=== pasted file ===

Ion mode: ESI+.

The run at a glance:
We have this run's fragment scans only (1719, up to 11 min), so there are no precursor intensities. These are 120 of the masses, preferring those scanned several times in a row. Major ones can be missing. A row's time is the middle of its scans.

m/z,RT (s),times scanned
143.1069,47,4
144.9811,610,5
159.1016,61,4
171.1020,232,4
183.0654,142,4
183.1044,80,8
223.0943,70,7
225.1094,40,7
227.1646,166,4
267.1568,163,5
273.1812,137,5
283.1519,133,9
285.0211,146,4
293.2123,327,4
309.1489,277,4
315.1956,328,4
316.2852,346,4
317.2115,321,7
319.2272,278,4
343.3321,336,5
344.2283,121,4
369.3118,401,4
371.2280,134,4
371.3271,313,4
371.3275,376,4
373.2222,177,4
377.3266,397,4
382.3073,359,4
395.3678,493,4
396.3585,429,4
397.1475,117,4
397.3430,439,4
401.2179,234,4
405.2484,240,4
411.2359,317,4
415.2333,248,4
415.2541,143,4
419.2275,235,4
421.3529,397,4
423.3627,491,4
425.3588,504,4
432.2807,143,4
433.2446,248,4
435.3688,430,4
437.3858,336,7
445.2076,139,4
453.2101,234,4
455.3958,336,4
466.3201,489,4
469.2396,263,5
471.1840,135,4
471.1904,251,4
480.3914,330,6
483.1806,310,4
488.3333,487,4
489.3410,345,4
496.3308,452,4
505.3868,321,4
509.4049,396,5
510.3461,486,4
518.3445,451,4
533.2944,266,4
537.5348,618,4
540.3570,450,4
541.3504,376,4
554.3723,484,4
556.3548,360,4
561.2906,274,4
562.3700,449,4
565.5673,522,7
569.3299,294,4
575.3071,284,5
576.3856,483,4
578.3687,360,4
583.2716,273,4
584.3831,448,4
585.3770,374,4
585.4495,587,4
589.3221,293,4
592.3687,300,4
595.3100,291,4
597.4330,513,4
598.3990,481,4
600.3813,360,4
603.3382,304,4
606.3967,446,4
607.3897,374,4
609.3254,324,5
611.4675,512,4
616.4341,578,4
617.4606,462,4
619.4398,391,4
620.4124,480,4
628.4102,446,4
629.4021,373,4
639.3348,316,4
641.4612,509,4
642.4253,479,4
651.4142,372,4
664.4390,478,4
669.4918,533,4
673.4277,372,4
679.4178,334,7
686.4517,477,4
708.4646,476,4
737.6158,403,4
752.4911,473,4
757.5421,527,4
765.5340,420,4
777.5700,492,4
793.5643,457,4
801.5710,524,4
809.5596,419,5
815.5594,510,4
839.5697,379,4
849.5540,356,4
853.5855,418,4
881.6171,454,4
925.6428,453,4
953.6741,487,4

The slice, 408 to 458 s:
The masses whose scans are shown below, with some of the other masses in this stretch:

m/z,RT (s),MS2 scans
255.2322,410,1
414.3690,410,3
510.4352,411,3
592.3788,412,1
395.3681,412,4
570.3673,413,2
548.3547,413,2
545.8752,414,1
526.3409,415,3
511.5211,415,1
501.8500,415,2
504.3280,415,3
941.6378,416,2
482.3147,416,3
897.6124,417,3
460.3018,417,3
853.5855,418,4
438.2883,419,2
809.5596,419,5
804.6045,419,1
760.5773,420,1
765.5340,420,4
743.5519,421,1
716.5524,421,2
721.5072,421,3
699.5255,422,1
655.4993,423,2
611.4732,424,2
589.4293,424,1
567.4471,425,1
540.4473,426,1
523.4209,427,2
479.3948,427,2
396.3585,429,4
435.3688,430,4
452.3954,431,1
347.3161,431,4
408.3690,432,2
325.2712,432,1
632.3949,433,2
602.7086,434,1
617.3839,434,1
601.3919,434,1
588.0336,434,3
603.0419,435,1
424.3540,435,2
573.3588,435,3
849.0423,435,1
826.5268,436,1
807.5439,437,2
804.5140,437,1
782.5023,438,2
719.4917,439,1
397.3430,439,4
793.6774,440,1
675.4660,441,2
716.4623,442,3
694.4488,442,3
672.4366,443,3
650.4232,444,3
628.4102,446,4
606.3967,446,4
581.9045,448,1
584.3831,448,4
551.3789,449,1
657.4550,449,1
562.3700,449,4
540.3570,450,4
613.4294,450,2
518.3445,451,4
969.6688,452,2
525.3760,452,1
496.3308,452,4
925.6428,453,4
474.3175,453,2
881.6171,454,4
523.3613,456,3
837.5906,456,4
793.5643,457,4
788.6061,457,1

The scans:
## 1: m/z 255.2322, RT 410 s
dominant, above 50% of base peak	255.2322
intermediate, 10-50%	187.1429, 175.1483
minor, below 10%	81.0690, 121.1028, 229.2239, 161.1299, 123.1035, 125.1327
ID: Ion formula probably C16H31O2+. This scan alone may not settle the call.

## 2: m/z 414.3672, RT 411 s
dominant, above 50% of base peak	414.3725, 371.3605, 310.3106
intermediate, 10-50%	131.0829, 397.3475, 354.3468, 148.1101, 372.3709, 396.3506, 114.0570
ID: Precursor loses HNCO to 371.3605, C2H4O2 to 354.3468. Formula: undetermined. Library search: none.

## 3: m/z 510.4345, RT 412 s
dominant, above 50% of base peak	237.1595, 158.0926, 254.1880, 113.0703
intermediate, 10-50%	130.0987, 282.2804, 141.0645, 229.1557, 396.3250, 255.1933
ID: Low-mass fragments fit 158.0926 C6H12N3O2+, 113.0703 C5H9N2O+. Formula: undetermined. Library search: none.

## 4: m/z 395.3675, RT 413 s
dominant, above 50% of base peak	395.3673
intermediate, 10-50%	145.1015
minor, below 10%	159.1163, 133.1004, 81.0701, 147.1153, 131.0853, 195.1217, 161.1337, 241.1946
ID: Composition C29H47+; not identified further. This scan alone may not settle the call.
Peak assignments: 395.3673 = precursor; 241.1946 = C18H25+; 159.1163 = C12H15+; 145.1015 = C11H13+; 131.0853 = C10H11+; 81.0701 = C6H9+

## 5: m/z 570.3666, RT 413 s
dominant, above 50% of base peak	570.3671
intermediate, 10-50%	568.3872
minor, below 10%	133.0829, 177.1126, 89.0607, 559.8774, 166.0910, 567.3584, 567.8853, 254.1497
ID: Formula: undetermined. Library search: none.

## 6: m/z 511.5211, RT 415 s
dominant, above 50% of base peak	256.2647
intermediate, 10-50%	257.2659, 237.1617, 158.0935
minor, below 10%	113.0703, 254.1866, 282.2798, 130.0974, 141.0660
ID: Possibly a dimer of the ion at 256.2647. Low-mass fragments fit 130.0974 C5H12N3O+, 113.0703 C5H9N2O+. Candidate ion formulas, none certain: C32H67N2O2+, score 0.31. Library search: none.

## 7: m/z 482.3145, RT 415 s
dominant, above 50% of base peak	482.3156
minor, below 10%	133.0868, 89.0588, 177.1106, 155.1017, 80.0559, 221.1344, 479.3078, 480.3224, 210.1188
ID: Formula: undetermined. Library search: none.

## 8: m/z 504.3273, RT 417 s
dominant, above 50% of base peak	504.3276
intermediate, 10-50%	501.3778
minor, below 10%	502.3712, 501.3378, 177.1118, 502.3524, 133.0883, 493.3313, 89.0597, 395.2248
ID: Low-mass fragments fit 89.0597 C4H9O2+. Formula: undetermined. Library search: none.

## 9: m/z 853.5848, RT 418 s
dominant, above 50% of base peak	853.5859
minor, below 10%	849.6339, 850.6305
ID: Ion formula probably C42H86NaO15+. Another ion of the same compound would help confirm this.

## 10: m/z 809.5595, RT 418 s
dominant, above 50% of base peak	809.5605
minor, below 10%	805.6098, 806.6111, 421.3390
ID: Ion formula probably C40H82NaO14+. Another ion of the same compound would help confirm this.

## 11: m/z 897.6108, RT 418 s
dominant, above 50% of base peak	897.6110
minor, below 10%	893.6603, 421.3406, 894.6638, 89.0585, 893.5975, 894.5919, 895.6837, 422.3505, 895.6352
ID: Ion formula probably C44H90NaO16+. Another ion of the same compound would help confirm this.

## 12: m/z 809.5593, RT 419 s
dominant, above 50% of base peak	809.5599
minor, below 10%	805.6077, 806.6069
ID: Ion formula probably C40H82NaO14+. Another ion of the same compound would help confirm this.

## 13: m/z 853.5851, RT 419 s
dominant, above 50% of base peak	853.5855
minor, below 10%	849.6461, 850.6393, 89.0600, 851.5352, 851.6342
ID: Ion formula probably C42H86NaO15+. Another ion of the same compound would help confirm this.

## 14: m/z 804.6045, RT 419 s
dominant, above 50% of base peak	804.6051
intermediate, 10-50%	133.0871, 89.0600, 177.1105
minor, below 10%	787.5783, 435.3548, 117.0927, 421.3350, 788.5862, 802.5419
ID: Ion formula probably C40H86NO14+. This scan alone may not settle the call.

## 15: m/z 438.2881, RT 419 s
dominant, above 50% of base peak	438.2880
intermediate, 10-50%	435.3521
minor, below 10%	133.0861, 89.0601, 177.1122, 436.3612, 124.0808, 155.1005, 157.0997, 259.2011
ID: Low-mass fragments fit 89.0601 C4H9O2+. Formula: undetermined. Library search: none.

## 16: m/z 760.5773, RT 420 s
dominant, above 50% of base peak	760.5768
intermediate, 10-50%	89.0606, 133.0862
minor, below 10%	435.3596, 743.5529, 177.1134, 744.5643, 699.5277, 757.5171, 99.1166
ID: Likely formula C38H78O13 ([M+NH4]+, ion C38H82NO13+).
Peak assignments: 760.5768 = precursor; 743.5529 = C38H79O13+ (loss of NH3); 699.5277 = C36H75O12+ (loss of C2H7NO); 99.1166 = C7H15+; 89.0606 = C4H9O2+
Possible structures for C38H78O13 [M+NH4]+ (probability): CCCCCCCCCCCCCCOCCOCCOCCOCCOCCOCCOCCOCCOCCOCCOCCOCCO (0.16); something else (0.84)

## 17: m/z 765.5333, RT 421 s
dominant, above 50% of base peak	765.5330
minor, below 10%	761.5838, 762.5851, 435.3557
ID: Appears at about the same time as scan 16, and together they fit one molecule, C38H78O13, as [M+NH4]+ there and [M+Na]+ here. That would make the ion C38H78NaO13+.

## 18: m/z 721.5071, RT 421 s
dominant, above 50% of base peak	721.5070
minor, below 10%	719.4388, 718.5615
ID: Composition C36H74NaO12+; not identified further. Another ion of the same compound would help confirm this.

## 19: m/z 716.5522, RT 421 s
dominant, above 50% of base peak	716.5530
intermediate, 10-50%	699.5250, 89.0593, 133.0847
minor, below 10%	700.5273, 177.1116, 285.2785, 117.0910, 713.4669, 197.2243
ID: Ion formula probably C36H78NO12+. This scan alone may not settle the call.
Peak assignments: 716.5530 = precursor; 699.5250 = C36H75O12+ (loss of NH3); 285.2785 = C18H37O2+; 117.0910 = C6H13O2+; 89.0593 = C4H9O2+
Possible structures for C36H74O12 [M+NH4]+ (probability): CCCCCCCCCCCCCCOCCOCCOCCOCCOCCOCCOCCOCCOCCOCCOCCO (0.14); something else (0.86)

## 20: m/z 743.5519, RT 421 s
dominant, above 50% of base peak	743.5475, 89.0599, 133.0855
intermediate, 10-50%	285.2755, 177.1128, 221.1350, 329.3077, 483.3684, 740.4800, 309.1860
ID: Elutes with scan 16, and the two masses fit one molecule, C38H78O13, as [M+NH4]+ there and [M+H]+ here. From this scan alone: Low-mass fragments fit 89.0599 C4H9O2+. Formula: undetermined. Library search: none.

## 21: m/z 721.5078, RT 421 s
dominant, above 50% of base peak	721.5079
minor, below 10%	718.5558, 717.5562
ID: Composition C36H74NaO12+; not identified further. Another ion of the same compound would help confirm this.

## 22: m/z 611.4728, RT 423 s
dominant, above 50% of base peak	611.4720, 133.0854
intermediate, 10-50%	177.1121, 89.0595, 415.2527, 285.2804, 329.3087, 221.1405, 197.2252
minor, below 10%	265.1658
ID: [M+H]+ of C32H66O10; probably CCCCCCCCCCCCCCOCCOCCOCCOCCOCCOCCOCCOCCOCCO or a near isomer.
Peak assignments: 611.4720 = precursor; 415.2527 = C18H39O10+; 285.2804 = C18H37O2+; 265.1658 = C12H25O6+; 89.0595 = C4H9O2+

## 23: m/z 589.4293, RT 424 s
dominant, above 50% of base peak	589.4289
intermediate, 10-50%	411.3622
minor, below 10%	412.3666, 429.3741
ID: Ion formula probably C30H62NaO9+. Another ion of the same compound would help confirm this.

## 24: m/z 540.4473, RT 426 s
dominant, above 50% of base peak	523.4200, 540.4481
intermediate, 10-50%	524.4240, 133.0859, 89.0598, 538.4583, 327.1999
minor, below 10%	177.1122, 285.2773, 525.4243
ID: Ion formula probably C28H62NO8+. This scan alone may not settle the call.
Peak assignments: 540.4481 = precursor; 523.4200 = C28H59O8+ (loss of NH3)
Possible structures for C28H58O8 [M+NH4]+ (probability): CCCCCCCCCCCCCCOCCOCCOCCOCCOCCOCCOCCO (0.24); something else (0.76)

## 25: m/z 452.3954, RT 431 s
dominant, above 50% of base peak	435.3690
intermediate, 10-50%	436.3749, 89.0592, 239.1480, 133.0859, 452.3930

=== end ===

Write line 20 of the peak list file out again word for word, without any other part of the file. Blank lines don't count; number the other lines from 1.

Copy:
315.1956,328,4